This is a behavioral issue, not necessarily a money issue. We as an industry need to do a better job in educating people on how to responsibly engage the health care system. This is particularly important for the underserved population that accepts publicly funded health coverage. As a Medicaid managed care company, we believe this is a significant part of our role since many of our members are faced with poverty and typically access health care when and where it is most convenient. It’s why we assign case managers to our members. It’s why we look closely at ER utilization rates to identify opportunities to reach out to our members and educate them on appropriate usage. It’s why we have a 24-hour nurse line devoted to helping our members determine if their medical condition is a true emergency. It’s why we provide value-added services to our members like transportation to doctor appointments.

But providing these services must be balanced with patient accountability and sufficient access to primary care providers. The entire industry – insurance plans, providers, hospitals, advocacy groups, government – needs to embrace the idea that educating people about proper health care engagement is a critical strategy to lowering costs and increasing quality of care.

We certainly see the prospect of increasing Medicaid eligibility nationwide as a positive step toward helping underserved people access care without sending them to bankruptcy court. But giving people a shiny, new medical card means little without investing in resources which guide people to the appropriate setting – especially those who are more worried about where to get their next meal or how to put off an eviction.

People need to understand the difference between an emergency and non-emergency medical need. People need to understand the potential impact they have on the system when they miss a doctor’s appointment. Or the effect it has on the system when a person decides not to take his/her medication as prescribed.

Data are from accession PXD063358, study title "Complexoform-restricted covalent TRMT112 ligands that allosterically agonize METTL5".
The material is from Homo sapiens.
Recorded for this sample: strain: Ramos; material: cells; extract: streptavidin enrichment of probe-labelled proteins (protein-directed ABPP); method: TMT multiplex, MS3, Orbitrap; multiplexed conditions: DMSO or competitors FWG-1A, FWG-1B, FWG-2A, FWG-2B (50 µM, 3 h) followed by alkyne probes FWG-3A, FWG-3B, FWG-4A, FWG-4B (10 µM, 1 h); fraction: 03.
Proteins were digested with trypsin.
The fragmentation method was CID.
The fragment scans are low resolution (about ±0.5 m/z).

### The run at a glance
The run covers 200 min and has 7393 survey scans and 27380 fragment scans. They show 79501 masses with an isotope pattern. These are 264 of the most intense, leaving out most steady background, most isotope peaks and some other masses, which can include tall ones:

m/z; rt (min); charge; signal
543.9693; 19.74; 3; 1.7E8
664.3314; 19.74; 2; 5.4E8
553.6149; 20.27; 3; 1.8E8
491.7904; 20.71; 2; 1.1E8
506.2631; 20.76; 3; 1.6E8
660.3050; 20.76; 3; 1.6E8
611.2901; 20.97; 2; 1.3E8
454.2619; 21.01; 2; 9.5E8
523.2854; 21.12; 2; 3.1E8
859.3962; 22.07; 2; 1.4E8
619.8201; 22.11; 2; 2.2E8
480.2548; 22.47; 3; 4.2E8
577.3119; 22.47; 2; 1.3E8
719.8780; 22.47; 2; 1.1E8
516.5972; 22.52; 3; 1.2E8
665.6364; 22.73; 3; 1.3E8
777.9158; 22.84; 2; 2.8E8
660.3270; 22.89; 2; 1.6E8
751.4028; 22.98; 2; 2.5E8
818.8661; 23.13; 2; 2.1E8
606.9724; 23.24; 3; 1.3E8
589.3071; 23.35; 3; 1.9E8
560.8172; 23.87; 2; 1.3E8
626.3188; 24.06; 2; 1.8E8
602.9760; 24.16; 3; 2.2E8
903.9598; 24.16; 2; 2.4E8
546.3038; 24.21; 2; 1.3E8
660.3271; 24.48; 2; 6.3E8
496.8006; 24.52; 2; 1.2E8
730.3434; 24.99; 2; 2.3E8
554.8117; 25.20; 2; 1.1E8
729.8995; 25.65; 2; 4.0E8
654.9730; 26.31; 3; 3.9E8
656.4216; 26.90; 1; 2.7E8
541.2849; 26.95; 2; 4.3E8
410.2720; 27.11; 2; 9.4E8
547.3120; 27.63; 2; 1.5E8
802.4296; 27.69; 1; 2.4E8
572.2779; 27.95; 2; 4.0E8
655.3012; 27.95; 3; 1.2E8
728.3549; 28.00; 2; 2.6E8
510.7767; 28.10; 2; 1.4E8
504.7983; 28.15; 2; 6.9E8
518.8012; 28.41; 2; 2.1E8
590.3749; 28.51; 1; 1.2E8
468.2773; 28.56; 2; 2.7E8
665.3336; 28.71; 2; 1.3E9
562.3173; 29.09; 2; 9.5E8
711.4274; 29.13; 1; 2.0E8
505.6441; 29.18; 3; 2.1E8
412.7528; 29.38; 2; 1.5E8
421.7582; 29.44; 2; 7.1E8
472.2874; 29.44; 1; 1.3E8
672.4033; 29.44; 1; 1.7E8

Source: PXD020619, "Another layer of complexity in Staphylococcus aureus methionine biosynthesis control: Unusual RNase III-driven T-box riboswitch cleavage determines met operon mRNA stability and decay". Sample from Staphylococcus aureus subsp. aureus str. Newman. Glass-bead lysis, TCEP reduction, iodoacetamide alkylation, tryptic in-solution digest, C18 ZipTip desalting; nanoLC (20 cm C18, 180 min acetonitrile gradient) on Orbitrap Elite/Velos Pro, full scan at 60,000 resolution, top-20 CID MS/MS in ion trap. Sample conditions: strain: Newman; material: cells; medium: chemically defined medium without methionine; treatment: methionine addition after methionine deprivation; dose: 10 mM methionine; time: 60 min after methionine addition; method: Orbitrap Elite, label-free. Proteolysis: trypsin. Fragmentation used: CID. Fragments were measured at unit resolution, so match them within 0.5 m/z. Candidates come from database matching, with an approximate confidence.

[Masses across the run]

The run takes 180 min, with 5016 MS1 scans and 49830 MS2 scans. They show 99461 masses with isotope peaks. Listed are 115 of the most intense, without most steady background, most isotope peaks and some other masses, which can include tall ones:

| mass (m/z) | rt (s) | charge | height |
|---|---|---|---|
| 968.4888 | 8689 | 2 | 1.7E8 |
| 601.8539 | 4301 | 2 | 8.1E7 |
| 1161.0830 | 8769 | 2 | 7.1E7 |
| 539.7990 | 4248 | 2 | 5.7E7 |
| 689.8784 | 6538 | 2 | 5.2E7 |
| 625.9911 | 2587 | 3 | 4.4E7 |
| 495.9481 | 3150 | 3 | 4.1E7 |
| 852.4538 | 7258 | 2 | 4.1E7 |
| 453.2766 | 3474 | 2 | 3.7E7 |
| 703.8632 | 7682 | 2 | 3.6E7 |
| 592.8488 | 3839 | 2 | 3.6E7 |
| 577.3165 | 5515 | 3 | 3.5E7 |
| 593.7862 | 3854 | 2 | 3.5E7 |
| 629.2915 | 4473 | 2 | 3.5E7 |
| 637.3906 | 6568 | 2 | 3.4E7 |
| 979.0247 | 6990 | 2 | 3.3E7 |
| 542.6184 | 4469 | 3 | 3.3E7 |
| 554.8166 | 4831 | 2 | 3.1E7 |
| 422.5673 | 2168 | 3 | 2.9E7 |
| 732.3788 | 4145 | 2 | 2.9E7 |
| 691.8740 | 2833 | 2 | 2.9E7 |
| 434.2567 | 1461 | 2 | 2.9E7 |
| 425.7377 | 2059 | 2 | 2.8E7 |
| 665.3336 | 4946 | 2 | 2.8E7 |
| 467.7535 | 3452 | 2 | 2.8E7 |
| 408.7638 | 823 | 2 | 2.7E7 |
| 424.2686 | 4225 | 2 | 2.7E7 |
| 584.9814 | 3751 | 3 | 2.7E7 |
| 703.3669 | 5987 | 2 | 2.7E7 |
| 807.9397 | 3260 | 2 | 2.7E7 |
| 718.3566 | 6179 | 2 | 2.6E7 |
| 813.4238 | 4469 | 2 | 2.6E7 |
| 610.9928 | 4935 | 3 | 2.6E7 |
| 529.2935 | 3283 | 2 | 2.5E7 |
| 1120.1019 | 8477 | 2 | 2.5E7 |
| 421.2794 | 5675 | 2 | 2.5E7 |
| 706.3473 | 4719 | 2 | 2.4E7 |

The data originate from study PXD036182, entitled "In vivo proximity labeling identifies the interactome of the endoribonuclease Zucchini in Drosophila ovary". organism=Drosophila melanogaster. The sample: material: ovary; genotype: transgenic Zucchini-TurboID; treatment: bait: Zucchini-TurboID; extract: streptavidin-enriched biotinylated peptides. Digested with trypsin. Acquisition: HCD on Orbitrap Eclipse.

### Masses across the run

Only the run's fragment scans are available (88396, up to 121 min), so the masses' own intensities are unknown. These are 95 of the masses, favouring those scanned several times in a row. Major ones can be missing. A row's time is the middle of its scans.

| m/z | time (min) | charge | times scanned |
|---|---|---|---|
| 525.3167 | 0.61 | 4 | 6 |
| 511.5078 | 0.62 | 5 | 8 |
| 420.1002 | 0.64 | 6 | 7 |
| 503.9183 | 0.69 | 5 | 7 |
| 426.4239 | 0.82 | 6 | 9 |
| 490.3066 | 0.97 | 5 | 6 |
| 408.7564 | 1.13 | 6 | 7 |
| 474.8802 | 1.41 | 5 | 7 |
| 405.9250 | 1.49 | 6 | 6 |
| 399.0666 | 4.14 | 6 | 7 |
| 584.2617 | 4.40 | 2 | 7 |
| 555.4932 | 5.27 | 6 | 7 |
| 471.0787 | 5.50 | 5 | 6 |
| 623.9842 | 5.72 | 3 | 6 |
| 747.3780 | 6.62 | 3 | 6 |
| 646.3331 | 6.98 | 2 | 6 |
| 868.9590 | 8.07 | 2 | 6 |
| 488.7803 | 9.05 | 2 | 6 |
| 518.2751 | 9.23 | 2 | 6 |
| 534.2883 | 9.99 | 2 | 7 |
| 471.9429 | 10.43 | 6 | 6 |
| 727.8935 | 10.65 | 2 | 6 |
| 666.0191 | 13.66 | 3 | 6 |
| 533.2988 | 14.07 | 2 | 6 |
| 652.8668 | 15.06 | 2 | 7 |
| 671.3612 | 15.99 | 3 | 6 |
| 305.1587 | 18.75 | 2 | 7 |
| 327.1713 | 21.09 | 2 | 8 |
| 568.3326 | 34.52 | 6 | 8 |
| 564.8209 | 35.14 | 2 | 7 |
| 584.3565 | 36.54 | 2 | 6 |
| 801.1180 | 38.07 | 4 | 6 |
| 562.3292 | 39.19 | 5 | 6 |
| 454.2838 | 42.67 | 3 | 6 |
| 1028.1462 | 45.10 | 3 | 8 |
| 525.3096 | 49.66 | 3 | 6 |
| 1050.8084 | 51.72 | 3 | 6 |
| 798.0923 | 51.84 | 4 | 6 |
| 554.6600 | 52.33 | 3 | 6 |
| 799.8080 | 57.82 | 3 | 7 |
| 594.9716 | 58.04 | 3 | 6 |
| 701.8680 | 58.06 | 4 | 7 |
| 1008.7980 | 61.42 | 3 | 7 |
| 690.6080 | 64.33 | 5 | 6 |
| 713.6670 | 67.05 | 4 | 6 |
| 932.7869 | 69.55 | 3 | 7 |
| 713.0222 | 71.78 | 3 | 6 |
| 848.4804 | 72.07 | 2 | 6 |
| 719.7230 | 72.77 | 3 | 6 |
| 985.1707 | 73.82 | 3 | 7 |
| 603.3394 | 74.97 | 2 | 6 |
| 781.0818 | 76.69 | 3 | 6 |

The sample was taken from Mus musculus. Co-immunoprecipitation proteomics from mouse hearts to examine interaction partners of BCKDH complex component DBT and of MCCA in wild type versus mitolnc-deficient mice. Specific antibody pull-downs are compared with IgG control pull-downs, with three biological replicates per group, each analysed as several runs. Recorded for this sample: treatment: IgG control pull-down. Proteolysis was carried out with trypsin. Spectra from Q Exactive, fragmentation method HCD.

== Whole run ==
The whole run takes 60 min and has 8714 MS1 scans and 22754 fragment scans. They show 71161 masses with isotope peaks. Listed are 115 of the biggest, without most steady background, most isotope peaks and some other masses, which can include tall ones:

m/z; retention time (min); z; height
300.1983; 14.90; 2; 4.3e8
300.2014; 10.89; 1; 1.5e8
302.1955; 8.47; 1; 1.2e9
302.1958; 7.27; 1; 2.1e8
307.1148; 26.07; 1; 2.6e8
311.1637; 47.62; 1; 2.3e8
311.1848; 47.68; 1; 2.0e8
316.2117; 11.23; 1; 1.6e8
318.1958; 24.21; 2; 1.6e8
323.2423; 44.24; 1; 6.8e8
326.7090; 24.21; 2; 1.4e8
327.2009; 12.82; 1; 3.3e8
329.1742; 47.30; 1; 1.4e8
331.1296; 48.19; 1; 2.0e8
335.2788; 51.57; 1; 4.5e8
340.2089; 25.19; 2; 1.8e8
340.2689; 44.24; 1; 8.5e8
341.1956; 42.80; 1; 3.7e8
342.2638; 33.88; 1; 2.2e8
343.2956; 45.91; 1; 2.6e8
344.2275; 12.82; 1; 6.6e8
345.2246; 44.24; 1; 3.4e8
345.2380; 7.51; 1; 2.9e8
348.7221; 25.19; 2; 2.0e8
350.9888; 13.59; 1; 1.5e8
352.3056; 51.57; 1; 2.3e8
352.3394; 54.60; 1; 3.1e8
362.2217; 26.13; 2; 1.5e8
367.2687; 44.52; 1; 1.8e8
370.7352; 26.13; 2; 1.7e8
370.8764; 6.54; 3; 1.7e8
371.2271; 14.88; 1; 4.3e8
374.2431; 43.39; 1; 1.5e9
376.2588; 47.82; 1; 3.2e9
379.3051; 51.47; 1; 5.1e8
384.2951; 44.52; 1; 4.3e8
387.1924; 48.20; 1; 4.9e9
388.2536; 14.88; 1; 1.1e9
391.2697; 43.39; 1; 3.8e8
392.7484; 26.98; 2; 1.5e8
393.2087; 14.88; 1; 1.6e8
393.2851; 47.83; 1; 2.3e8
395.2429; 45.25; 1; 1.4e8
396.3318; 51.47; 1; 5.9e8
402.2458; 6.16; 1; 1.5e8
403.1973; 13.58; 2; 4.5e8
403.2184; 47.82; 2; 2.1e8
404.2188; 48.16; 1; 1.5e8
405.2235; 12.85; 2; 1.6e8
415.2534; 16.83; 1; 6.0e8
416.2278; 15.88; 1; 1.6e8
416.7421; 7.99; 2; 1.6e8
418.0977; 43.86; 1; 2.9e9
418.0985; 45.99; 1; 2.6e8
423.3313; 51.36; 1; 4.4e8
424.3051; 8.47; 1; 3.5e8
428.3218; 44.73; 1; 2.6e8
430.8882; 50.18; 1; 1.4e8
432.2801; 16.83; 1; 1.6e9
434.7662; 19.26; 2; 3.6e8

This needs to become an industry effort. We can keep on throwing money or taking away money from various aspects of the health care system. But when it comes down to it, we need to address the behavioral aspect of users. We need to educate people about how to engage, and we need to find creative ways to do so.

What ideas do you have around how to better educate people about accessing the health care system?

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Reconciliation as a last resort? Yes, it should be.

Author : serves as an information source for those who are interested in helping shape a new system of health care delivery.

Feb 24th, 2010 | by

So there are some Democrats threatening to use reconciliation to get a health care plan passed (CNN article). Well, first things first. Let’s get through the President’s summit and see how it goes. Who knows what surprises may be in store? They may actually be “welcomed” surprises for a change.

This entire debate has been one surprise after another. As a result of this summit, we may actually see a few members of the minority party decide that the President’s plan (albeit not perfect) is currently the best option we have given the times. What do the Dems have to lose? Reconciliation should be used as a last resort and quite frankly, that is exactly what they seem to be doing. All we ask is – just do something – and do it soon – and don’t make it a band-aid approach.